Cyberespionage has dominated the headlines recently. Investigations are ongoing into what degree Russia may be responsible for hacks into various systems in pursuit of embarrassing information on certain politicians. It also appears that governments are not limiting their efforts to collect data on individuals to hacking email systems.
The Department of Insurance for the state of California revealed this week that it believes that the breach of over 78.8 million healthcare records belonging to the Anthem healthcare company was carried out by a foreign government.
Healthcare records have been a favorite target for cybercriminals for years. A recent report published by TrapX, a provider of tools to combat cyberattacks using deception techniques, concludes that 93 major healthcare cyberattacks reported in 2016 represent a 63 percent increase over the previous year. Furthermore, the report concludes that sophisticated attackers are now responsible for 31 percent of all major data breaches reported under the requirements of the Health Insurance Portability and Accountability Act.
A healthcare record is worth a lot more than credit card data because armed with healthcare data, it becomes a lot easier for criminals to create a fake identity. Obviously, espionage agencies belonging to various governments have an interest in being able to create fake identities as well. In addition, those agencies are probably trolling for sensitive data relating to the health of government officials. Knowing a government official has a heart condition or an addiction to a specific substance can be useful in any negotiation.
Of course, it’s hard to know exactly how stolen medical data is being employed until someone discovers their identity has been stolen. The processes associated with regaining control over one’s identity are anything but simple, so it often turns out that stolen medical data is only the beginning of a trip down the bureaucratic rabbit hole.
The healthcare industry doesn’t have the greatest reputation for being able to secure data. Just this week St. Jude Medical, a unit of Abbot Labs, released a series of updates designed to correct security flaws in its medical devices. But things are getting better. The Healthcare Information and Management Systems Society (HIMSS) has set up a Cybersecurity Command Center to educate IT personnel on best practices concerning data security. Meanwhile, IBM and the U.S. Food and Drug Administration (FDA) revealed they are collaborating on a research project to examine how blockchain technologies might be employed to better secure healthcare data. It’s little wonder that IT professionals in the healthcare sector rank security as their top priority for 2017.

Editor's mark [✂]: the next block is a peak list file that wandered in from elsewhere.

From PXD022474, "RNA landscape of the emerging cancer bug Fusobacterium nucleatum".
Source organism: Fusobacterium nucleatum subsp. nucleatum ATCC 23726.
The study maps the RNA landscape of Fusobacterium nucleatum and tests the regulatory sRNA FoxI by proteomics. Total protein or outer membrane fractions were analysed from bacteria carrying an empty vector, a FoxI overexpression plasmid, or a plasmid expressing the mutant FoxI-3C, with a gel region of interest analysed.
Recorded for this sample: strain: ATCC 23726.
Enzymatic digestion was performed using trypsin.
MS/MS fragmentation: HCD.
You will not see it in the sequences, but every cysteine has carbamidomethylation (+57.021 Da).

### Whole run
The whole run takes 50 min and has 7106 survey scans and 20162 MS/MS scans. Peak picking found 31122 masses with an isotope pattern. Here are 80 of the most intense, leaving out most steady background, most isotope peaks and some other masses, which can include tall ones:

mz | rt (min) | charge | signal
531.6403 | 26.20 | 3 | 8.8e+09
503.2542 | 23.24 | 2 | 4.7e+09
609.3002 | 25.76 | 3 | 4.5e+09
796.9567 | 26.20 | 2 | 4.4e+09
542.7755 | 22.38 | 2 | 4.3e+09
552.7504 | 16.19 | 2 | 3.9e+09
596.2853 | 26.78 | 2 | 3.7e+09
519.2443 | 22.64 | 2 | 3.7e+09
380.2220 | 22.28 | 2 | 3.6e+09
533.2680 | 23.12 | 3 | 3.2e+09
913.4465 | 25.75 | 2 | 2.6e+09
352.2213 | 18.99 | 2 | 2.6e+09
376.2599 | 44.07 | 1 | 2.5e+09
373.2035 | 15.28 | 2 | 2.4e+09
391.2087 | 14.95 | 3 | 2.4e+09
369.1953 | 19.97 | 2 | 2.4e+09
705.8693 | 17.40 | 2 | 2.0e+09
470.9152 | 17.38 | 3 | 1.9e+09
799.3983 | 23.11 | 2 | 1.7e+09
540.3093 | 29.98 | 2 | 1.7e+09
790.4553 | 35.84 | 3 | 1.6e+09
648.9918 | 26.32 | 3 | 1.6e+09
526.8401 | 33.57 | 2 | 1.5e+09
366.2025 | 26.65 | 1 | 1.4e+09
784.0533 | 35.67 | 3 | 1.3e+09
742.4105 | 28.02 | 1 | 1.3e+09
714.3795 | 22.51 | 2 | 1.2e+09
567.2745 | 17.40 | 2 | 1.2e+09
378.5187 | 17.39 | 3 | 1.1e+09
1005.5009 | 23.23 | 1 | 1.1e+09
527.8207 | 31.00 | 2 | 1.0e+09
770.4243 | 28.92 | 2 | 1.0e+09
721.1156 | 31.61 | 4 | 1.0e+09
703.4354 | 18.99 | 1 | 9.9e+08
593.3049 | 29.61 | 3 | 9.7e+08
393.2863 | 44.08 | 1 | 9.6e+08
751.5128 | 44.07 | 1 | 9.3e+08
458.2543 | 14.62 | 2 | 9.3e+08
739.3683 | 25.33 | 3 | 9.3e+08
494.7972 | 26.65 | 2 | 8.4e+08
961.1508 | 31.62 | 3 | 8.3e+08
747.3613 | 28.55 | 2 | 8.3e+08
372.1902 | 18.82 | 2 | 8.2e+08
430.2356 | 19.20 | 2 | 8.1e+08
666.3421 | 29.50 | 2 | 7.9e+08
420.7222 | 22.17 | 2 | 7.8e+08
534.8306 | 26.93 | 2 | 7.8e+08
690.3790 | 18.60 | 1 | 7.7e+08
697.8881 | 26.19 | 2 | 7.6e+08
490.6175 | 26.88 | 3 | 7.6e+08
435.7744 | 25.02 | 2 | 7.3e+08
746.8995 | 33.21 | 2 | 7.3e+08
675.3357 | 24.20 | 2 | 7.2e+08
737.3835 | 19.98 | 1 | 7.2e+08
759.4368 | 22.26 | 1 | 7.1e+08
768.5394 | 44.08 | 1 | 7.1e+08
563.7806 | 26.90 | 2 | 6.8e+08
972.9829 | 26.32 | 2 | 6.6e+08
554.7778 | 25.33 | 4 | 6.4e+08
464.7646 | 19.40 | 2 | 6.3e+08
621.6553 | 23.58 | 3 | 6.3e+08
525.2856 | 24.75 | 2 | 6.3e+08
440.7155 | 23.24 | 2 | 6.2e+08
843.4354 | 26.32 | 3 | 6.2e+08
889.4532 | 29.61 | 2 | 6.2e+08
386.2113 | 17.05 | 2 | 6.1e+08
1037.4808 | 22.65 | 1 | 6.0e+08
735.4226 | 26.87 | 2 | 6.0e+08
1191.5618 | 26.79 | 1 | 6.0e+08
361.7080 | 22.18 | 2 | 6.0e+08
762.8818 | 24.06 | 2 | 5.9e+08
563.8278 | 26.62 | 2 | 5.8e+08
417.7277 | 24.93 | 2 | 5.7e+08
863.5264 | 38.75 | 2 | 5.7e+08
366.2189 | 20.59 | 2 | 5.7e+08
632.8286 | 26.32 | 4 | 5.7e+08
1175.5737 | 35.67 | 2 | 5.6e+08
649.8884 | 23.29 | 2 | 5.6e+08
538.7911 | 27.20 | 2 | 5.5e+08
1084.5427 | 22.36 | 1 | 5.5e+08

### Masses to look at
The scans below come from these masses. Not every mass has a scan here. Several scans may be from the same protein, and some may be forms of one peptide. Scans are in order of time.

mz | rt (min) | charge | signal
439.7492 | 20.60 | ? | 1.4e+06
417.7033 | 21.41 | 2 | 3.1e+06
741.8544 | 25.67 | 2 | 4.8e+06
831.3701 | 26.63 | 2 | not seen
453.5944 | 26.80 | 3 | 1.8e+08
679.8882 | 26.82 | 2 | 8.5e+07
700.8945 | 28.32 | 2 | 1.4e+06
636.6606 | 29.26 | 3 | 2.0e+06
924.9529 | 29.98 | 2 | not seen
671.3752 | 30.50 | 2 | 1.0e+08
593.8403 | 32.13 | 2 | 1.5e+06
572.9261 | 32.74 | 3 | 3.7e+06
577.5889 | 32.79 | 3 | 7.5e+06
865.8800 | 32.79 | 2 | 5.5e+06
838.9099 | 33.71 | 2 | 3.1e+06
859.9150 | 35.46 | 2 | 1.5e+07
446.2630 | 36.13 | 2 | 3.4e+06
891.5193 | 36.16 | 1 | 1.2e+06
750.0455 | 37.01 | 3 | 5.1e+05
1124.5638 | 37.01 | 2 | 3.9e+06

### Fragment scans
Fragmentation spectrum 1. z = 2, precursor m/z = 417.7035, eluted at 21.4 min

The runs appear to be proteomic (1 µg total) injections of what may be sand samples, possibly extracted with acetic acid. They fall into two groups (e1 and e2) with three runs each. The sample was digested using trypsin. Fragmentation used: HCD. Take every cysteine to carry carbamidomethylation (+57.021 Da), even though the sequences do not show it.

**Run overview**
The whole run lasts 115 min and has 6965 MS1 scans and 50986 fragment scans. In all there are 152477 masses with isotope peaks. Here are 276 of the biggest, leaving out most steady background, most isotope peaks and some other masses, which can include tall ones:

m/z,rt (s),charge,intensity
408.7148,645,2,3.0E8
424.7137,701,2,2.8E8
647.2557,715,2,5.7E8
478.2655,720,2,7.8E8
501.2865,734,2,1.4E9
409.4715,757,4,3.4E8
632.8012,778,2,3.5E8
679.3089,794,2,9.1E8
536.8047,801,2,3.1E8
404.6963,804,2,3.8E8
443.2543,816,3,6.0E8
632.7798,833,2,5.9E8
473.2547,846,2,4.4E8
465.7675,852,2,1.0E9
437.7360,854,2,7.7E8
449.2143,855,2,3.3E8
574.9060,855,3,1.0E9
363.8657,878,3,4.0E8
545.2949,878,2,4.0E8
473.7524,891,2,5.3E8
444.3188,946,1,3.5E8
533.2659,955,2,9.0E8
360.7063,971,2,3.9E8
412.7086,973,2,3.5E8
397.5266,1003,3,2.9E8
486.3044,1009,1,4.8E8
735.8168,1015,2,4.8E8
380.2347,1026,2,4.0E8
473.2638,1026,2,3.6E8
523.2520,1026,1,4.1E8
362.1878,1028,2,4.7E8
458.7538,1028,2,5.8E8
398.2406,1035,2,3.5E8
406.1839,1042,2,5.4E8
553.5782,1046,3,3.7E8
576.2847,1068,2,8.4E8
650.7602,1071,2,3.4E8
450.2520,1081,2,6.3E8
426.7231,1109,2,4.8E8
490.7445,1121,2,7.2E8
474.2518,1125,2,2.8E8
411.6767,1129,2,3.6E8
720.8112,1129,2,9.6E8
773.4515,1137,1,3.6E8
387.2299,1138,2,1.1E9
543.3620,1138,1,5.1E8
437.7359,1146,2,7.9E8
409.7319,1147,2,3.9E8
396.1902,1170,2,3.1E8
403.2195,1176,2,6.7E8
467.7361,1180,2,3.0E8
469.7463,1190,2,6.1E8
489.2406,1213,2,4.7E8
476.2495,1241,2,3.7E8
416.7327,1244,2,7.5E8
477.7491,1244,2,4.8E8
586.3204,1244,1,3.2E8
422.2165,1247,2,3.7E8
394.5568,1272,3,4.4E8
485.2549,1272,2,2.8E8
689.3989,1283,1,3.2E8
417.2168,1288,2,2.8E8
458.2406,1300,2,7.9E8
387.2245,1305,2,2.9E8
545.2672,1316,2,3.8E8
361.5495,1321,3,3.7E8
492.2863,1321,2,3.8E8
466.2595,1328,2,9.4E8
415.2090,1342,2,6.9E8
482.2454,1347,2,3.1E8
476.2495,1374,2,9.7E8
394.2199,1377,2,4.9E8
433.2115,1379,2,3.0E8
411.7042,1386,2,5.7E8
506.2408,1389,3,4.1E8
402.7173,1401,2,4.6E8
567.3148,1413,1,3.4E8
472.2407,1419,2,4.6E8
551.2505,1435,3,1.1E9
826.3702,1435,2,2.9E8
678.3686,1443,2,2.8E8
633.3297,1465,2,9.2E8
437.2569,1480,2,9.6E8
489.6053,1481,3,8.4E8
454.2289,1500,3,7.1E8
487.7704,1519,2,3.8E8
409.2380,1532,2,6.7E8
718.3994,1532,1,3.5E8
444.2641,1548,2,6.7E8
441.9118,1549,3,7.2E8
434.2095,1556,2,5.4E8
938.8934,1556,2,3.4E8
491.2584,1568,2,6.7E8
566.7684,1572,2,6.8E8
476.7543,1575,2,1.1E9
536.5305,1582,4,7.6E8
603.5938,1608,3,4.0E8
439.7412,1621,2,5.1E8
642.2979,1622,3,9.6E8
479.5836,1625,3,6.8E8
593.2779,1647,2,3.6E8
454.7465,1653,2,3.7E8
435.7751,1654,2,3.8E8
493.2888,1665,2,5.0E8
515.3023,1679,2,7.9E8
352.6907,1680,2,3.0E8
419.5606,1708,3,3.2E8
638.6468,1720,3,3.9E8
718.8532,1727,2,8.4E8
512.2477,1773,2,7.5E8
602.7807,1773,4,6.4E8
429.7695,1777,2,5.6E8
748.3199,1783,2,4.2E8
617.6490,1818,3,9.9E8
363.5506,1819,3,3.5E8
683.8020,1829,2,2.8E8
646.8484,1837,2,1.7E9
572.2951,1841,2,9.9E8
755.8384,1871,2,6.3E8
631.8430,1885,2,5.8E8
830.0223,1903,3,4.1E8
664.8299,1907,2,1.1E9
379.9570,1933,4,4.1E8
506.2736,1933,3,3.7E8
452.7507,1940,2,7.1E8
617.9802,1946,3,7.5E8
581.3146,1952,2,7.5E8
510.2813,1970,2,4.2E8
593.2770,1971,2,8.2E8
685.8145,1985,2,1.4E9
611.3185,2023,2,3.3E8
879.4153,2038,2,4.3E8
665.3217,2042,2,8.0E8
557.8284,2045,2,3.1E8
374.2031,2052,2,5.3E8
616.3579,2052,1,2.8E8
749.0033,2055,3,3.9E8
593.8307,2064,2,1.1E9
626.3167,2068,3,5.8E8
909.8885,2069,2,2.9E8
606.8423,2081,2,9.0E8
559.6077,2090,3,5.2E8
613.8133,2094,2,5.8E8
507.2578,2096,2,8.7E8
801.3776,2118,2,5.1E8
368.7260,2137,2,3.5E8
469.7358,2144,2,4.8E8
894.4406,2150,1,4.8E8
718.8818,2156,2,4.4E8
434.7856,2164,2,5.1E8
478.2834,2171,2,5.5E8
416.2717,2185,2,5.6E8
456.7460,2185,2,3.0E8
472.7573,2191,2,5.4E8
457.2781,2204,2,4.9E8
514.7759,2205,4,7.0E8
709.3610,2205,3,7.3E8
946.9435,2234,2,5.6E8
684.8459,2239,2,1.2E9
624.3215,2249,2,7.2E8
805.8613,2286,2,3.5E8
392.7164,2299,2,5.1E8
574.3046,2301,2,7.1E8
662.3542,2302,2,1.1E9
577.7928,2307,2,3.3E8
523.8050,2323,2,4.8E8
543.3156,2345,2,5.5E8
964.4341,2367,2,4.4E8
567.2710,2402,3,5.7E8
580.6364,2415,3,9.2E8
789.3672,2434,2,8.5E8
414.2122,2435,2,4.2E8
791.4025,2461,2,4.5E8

Unfortunately, the average IT department in a healthcare organization now finds itself combatting both organized cybercriminals and espionage agencies. The latter are particularly troubling because they have access to the kinds of tools and resources required to launch attacks at scale. In fact, while the Anthem breach might be the largest ever publicly acknowledged one in the healthcare industry, it’s probably only a matter of time before an even larger breach gets discovered.
Mike Vizard has covered IT for more than 25 years, and has edited or contributed to a number of tech publications including InfoWorld, eWeek, CRN, Baseline, ComputerWorld, TMCNet, and Digital Review. He currently blogs for IT Business Edge and contributes to CIOinsight, The Channel Insider, Programmableweb and Slashdot.Mike also blogs about emerging cloud technology for Intronis MSP Solutions by Barracuda.